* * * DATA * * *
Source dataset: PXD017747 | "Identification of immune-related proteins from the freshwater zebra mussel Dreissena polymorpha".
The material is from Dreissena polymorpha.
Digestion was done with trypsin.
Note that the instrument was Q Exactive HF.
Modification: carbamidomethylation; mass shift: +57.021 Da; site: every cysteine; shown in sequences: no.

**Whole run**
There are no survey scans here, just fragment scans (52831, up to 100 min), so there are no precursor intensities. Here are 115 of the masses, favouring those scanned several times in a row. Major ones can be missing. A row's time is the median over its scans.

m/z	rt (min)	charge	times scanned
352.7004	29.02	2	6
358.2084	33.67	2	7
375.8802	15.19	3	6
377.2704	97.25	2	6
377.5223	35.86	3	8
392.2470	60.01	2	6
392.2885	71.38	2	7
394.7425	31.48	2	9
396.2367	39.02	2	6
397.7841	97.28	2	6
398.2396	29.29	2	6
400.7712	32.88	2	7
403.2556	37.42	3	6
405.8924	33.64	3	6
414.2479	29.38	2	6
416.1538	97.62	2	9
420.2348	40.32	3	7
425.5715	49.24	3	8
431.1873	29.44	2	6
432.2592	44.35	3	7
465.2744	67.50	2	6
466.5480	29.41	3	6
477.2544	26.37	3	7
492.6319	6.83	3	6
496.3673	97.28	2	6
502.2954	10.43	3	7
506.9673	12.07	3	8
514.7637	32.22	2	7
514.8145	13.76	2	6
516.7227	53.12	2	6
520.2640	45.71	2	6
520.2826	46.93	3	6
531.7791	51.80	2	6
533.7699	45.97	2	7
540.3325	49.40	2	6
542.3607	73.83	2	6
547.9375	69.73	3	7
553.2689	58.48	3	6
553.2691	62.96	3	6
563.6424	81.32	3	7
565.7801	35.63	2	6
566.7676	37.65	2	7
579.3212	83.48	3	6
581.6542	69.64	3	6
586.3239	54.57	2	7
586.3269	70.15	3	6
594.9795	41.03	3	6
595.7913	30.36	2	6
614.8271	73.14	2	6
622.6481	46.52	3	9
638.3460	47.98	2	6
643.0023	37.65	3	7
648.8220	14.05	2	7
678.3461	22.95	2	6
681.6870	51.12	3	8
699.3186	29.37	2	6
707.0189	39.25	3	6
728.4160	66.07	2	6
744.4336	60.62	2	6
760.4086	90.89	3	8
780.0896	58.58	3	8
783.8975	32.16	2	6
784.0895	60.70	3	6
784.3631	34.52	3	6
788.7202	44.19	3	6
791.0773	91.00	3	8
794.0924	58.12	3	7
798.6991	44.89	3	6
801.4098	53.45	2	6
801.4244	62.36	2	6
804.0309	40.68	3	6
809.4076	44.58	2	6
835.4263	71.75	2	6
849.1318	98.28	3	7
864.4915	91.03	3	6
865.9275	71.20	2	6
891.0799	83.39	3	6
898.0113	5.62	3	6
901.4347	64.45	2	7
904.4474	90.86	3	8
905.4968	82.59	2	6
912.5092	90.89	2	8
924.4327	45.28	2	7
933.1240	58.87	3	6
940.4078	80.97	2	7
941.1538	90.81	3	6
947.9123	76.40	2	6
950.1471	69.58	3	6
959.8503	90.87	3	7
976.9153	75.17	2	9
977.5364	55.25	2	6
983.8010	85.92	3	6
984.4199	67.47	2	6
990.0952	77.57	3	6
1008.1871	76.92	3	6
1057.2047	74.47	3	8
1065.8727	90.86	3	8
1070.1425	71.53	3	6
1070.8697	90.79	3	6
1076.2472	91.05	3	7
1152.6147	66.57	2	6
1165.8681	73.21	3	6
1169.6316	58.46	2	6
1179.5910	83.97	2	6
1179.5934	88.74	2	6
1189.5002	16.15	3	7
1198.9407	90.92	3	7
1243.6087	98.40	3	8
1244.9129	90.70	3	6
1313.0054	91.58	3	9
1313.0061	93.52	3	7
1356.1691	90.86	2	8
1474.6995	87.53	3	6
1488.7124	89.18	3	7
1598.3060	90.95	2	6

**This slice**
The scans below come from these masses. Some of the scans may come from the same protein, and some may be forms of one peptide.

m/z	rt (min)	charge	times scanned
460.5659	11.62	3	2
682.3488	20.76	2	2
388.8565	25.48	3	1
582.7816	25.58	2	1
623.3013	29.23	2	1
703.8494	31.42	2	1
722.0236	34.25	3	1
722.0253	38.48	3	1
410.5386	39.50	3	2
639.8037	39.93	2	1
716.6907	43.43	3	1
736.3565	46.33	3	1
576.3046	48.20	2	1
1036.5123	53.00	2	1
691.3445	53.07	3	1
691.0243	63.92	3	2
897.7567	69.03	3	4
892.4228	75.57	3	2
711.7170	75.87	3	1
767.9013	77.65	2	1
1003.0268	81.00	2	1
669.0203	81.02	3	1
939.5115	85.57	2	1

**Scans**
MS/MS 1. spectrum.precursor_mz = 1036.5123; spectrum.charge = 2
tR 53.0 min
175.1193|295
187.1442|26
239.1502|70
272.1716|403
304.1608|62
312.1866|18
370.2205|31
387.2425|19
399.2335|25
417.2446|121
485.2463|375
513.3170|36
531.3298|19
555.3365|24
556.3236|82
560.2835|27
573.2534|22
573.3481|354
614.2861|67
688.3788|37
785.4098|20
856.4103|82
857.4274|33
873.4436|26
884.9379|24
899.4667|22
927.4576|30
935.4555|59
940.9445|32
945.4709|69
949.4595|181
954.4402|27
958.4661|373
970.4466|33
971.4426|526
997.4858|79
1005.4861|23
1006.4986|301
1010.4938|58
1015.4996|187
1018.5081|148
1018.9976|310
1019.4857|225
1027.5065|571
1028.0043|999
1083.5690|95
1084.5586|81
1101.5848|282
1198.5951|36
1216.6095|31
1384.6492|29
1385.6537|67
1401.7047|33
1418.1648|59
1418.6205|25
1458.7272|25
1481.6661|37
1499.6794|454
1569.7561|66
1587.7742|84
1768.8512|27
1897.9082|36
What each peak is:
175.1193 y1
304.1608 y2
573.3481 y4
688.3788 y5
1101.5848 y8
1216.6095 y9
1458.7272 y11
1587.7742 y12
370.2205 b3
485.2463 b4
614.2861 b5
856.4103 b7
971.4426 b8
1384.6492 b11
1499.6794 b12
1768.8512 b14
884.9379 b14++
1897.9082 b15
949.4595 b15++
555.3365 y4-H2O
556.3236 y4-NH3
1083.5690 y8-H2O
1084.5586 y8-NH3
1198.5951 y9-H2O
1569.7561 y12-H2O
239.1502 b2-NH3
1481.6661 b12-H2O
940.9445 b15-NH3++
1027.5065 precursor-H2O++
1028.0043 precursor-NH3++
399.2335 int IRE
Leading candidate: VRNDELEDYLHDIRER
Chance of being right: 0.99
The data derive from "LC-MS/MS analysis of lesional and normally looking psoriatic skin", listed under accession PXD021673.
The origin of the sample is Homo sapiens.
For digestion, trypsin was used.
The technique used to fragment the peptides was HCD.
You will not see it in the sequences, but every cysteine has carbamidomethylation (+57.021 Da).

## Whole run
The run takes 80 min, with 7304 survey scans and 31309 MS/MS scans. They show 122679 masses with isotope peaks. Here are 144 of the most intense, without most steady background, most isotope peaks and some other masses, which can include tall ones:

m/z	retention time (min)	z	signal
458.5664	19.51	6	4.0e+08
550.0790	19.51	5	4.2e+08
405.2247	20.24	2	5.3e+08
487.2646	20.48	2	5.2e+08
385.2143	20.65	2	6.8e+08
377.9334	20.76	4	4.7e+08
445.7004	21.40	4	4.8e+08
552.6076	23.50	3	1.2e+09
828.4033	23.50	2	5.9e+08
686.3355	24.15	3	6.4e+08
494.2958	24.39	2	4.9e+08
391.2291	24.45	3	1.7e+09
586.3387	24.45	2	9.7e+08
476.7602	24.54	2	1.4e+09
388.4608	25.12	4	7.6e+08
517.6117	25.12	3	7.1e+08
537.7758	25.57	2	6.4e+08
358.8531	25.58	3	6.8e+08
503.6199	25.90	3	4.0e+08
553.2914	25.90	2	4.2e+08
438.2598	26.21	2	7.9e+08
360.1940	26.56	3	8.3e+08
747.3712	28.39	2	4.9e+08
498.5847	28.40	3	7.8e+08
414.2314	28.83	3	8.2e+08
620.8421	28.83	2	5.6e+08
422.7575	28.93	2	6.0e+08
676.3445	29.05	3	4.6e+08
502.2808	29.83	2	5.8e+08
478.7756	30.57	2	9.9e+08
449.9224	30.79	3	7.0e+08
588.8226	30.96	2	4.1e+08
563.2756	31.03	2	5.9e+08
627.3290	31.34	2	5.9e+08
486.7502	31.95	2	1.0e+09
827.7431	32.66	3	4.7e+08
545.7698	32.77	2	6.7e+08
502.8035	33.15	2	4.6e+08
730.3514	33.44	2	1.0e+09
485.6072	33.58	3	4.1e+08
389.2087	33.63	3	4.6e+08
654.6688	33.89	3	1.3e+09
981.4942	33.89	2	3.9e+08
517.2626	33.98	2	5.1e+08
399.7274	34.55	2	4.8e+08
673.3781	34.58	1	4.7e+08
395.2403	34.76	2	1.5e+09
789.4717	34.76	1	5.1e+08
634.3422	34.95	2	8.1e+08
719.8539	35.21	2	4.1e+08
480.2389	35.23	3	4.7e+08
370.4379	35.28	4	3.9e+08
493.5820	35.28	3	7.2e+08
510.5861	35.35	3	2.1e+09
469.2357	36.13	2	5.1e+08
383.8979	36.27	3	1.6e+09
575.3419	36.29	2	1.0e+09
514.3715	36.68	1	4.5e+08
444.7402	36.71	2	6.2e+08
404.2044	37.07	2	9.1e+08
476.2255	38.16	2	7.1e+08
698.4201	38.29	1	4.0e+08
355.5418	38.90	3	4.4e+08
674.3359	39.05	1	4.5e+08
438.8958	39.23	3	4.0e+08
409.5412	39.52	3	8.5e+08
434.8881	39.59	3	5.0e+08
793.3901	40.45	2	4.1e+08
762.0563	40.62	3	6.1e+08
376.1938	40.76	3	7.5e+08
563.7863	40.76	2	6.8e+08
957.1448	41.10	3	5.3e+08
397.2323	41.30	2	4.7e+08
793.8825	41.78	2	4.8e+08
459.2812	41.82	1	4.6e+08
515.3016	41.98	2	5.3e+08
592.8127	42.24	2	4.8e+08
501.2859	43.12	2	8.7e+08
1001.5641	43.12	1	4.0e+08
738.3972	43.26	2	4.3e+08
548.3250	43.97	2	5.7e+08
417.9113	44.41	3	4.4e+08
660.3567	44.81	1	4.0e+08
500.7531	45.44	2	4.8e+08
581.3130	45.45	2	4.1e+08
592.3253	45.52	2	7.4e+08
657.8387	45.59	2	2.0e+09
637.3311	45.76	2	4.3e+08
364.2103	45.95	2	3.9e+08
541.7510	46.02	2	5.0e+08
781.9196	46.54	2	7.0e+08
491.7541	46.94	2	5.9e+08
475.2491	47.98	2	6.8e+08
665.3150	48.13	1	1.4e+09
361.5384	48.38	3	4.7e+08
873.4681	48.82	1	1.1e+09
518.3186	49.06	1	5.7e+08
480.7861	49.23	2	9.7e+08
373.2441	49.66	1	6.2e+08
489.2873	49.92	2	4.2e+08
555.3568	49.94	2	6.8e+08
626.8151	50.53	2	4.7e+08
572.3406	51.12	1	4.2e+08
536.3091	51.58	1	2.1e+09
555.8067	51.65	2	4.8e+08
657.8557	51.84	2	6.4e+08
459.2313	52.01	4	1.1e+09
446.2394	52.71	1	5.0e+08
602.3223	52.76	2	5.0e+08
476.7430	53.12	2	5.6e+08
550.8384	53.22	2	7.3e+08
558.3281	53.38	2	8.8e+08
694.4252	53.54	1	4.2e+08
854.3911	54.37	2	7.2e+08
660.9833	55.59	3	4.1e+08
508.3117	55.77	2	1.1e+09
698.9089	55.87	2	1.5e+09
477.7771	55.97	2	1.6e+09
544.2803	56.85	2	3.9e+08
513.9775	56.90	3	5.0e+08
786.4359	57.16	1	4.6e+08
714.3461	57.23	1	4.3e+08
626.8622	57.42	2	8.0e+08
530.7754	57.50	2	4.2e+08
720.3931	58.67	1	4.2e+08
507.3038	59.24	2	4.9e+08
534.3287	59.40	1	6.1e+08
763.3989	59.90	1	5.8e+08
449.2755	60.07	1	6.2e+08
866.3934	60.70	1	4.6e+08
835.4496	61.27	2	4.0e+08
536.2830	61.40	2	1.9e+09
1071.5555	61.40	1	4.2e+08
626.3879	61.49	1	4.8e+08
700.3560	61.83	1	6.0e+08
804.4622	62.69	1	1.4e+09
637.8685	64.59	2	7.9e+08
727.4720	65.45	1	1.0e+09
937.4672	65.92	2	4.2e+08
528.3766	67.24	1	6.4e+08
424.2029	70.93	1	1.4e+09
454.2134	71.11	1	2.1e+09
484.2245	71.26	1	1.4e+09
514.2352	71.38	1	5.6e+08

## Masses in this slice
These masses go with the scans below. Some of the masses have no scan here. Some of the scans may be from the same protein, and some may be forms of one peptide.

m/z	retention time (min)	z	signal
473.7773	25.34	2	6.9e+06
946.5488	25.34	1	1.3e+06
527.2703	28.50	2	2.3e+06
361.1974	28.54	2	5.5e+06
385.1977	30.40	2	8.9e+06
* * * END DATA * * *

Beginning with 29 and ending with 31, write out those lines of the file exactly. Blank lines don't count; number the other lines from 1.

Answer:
465.2744	67.50	2	6
466.5480	29.41	3	6
477.2544	26.37	3	7